We've been a very nuts-and-bolts and transaction-oriented industry. We've viewed customers
as always telling us about our problems. We never thought about the customers' costs after
the sales -- insurance, resale value, recycling.
We've been too engineering- and manufacturing-focused. We've only recently begun to look
at distribution. That's the next generation of transformation for the industry.
Q: You are known as Jac the Knife for you ability to cut costs [Ford has cut $5.2
billion in costs in the last two years, and has set a goal of cutting another $1 billion
in costs in 1999]. Can you just keep cutting costs forever?
A: We've been very successful in reducing our costs. But we've only been concerned
with the costs within our walls -- manufacturing, engineering and so forth. We need to
take the consumer's view of costs. If we start looking at cost the way consumers do, we
can come up with different strategies. And that isn't meant to be a call to arms to run
out and buy anything that says consumer.com. It's a change in the mindset of the company.
Q: You've had flat to negative revenue growth. How do you grow earnings and increase
shareholder return in a flat revenue world?
A: One of the biggest challenges we've got is to grow the business with top-line
growth. We've managed to improve our shareholder values over recent years primarily
through earnings, and partly through some better positioning of the company.
For the future, we need to continue to improve the earnings potential of the company while
at the same time growing. That is going to result from doing better with the businesses we
have -- organic growth, geographic growth, acquisitions. We will be active in all of those
Q: With the $6.5 billion acquisition of Volvo done, Ford still has $17.4 billion left
in its cash stash. Who will Ford acquire next?
A: [Laughs]. There's clearly going to be more consolidation in this business. Whether
you believe in the theory of five auto makers remaining, or five plus two, it's
inevitable. I think that's good for the consumer. You are seeing acquisitions because of
the continuing drive toward brand and improving the value for consumers. Those factors
will only intensify.
Q: When will Ford overtake GM?
A: [Laughs]. Let me see. Tuesday.
Q: Are you interested in acquisitions outside the auto industry?
A: We've tried that in the past and it didn't work out very well. At Ford, we're just
going to stick to our knitting. We're not going to run off and spend our money on business
where we really don't have much talent. This business is tough enough, we don't need go
out and tackle new ones.
Q: You had 1998 revenue of $144.4 billion and that will grow to $157.4 billion with
Volvo. When you're that big, how can you make big percentage gains in revenues?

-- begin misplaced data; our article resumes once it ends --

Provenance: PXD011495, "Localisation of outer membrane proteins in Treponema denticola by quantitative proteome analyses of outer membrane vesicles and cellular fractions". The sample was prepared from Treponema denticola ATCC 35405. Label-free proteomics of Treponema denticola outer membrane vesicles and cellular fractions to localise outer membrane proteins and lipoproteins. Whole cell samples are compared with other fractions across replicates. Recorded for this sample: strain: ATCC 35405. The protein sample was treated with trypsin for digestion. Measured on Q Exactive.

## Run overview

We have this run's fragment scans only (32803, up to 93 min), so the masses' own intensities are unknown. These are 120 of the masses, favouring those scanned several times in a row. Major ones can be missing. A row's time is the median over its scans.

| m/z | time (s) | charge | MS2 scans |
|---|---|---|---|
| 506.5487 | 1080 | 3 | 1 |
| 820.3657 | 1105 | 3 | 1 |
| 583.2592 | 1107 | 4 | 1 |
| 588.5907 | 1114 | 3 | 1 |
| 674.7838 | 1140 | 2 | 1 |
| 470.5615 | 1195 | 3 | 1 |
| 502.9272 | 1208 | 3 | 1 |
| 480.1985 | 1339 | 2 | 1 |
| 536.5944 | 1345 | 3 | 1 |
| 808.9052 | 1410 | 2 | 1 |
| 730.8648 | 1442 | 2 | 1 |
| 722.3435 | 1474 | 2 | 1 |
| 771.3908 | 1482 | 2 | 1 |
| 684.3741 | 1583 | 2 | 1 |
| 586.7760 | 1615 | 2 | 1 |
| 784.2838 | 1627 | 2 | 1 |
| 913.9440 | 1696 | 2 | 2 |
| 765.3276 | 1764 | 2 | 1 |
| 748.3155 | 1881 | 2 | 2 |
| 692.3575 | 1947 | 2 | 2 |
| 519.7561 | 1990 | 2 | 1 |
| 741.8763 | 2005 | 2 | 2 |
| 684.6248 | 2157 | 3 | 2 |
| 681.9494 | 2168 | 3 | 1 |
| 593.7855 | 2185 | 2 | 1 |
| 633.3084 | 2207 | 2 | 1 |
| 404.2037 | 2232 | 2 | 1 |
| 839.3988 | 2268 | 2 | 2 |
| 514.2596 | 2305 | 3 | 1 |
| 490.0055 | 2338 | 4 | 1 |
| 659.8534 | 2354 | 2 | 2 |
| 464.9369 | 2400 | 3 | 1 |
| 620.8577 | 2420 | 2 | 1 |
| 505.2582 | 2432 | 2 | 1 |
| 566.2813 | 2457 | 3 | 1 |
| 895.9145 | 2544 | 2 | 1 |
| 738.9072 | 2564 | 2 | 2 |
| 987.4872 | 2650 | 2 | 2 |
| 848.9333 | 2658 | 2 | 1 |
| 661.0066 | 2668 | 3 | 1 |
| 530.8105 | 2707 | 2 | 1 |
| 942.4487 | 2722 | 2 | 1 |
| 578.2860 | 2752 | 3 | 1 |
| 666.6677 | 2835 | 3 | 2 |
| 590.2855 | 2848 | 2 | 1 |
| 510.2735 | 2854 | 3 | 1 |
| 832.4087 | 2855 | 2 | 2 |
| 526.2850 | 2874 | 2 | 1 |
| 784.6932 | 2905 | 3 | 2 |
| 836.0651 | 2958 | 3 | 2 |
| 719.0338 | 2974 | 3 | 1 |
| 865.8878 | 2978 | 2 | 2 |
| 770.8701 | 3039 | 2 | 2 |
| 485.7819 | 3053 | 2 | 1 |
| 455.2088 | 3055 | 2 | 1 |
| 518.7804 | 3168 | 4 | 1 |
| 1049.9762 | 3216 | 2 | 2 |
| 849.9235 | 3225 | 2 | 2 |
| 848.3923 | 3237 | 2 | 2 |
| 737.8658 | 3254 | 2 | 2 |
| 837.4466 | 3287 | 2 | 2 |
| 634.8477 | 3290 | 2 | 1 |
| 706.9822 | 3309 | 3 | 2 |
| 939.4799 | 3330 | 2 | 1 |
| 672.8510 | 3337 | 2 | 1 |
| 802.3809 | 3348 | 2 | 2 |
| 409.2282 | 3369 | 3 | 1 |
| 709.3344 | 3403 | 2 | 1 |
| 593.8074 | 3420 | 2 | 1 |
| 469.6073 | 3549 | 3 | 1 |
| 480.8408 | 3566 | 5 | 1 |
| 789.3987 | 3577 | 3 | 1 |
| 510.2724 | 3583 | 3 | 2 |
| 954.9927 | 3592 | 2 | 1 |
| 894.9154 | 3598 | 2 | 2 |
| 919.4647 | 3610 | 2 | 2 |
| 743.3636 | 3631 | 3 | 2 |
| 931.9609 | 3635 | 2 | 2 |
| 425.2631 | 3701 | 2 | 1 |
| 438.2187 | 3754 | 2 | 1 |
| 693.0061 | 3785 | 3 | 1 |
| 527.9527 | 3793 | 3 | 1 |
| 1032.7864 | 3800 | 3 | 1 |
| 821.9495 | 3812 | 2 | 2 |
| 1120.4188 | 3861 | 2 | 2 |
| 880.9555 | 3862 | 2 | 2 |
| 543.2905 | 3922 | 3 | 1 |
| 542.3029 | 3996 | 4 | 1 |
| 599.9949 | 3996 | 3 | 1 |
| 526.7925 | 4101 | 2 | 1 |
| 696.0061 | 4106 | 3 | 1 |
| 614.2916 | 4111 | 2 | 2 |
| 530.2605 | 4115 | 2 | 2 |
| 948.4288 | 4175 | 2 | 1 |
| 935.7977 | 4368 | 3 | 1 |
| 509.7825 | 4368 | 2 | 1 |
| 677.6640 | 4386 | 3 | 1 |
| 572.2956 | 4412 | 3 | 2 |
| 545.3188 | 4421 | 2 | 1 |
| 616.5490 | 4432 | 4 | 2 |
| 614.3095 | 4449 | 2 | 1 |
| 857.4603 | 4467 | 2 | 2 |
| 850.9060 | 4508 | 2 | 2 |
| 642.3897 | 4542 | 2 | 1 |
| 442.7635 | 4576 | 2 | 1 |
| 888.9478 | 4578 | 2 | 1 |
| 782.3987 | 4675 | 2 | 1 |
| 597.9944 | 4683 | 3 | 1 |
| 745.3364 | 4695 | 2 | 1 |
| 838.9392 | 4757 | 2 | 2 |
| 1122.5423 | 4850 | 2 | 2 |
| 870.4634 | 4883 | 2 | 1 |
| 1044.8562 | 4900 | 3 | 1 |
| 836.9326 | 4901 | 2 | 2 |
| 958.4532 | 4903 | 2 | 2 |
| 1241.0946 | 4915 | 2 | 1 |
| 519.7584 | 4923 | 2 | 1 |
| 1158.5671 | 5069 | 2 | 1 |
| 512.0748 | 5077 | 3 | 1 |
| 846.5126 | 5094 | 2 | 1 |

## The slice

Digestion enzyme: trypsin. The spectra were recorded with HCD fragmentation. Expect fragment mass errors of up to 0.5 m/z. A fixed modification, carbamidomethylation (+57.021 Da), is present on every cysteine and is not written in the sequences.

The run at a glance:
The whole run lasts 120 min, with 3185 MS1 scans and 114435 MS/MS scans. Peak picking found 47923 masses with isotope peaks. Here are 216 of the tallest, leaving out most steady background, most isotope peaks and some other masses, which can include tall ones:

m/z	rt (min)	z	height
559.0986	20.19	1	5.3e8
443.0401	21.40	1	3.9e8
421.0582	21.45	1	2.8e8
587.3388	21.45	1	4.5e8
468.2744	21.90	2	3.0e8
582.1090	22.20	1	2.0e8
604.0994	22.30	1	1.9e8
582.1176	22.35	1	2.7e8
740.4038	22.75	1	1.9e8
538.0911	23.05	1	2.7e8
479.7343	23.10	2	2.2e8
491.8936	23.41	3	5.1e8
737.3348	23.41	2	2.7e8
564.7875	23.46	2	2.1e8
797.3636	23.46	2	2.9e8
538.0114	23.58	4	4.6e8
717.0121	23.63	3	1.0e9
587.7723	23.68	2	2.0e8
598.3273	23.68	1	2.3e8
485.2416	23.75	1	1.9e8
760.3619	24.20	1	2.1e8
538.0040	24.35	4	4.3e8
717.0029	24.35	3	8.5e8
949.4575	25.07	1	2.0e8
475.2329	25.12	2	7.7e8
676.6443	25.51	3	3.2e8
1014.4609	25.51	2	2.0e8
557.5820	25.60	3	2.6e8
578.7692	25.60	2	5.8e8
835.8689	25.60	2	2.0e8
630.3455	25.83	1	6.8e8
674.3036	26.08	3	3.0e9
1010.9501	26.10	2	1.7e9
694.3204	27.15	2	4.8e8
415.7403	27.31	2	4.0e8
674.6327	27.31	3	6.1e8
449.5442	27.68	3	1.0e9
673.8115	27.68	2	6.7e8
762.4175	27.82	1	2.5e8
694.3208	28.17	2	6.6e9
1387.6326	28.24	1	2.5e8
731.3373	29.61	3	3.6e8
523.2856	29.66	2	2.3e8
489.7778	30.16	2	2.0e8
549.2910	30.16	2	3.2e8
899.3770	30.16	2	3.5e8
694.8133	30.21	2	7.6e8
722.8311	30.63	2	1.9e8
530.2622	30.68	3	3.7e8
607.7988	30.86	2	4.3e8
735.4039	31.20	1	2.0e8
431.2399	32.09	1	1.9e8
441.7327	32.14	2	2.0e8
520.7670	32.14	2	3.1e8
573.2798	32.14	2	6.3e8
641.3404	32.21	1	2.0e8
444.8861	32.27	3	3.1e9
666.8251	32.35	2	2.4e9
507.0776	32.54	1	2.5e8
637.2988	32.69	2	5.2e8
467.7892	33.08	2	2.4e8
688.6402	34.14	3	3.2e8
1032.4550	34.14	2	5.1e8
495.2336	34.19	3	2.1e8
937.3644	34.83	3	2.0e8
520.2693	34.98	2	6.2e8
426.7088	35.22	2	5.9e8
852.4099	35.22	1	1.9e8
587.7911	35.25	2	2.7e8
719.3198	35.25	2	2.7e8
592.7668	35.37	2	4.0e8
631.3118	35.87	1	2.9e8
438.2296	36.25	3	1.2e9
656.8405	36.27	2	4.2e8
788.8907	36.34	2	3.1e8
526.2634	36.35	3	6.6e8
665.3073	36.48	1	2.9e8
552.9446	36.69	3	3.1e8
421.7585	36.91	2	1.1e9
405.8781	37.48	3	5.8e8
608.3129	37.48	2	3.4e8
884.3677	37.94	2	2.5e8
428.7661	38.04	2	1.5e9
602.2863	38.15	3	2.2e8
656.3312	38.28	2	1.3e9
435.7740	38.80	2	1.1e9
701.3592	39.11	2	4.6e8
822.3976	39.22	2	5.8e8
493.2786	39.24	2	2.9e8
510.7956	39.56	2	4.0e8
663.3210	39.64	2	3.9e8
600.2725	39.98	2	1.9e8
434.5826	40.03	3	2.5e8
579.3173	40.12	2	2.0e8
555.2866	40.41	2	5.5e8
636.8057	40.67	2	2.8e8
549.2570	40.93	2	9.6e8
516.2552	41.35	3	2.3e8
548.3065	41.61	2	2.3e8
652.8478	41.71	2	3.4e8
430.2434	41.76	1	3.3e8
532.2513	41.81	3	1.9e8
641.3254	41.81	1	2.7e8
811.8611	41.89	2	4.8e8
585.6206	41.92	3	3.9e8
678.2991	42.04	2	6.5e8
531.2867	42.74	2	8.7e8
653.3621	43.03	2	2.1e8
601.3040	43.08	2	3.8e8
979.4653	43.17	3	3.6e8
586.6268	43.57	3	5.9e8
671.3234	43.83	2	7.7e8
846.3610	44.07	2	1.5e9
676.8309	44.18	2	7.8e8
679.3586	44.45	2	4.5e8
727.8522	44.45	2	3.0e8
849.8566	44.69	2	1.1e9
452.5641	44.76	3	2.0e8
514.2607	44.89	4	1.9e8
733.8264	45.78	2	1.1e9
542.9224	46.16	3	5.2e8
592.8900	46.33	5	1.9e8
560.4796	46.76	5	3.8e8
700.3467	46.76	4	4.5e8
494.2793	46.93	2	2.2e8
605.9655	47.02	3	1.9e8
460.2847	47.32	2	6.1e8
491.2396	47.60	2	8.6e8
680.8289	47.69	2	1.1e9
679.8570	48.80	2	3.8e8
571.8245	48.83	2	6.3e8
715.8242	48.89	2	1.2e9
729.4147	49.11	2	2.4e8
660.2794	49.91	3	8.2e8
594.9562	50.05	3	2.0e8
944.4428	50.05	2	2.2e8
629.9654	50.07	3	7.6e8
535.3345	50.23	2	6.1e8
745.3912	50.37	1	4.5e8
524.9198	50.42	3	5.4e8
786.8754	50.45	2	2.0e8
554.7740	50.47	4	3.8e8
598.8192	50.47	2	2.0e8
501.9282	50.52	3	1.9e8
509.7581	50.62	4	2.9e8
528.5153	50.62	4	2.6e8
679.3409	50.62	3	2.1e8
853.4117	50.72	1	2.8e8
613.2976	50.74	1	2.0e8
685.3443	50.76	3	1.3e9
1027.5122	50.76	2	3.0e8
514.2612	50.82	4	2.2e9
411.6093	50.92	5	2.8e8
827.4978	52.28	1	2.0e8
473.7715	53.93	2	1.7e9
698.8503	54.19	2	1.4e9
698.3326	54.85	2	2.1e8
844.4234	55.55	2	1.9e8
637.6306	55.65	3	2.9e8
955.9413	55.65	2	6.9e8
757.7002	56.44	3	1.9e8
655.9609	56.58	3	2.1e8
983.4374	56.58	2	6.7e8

A: We had Michael Dell in to speak to us. I like his comment, "How do they expect
us to grow at 50% forever. We're starting to become a big company." [Laughs] You can
relate to that. You do get to a point a where you have to reinvent the whole business.
Q: How important is acquisition to Ford's growth plan?
A: Acquisitions are always difficult to predict. I would say it's a minor part of our
plan. You can't predict them and you shouldn't really depend on them.
I think there's still a lot of growth in the automotive-related businesses, including what
has been the traditional business for us. It's not going to be in any one particular spot.
Some of it will come from the newly developed markets growing and coming back from
extremely poor levels. Some of it will come from our presence in these markets, where we
haven't been. Some of it will come from the very strong position we have in the
sport-utility segment and in the light- and medium-truck segments [pickups and minivans].
Some of it will come from what I think is an extremely focused premium-vehicle brand
leverage. [Ford has Lincoln, Jaguar, Aston-Martin and Volvo.] Some will come from
acquisition, and many of the acquisitions will give us opportunities to grow. For example,
Jaguar was an acquisition. The revenue growth from the acquisition wasn't that great. But
we've now got a brand and basis of building growth. [Because of new Jaguar models Ford has
developed, Jaguar car sales are expected to grow to 200,000 units within three years, from
around 20,000 when Ford acquired it.]
The same will apply to Volvo. It will give us the potential to grow beyond the level of
the acquisition and beyond the level that we would have been able to grow with our of
present brands. Volvo can go from 370,000 [unit sales] to something bigger than that.
[Ford is expected to develop a Volvo sport-utility vehicle and minivan.]
Q: What kind of acquisitions are you interested in?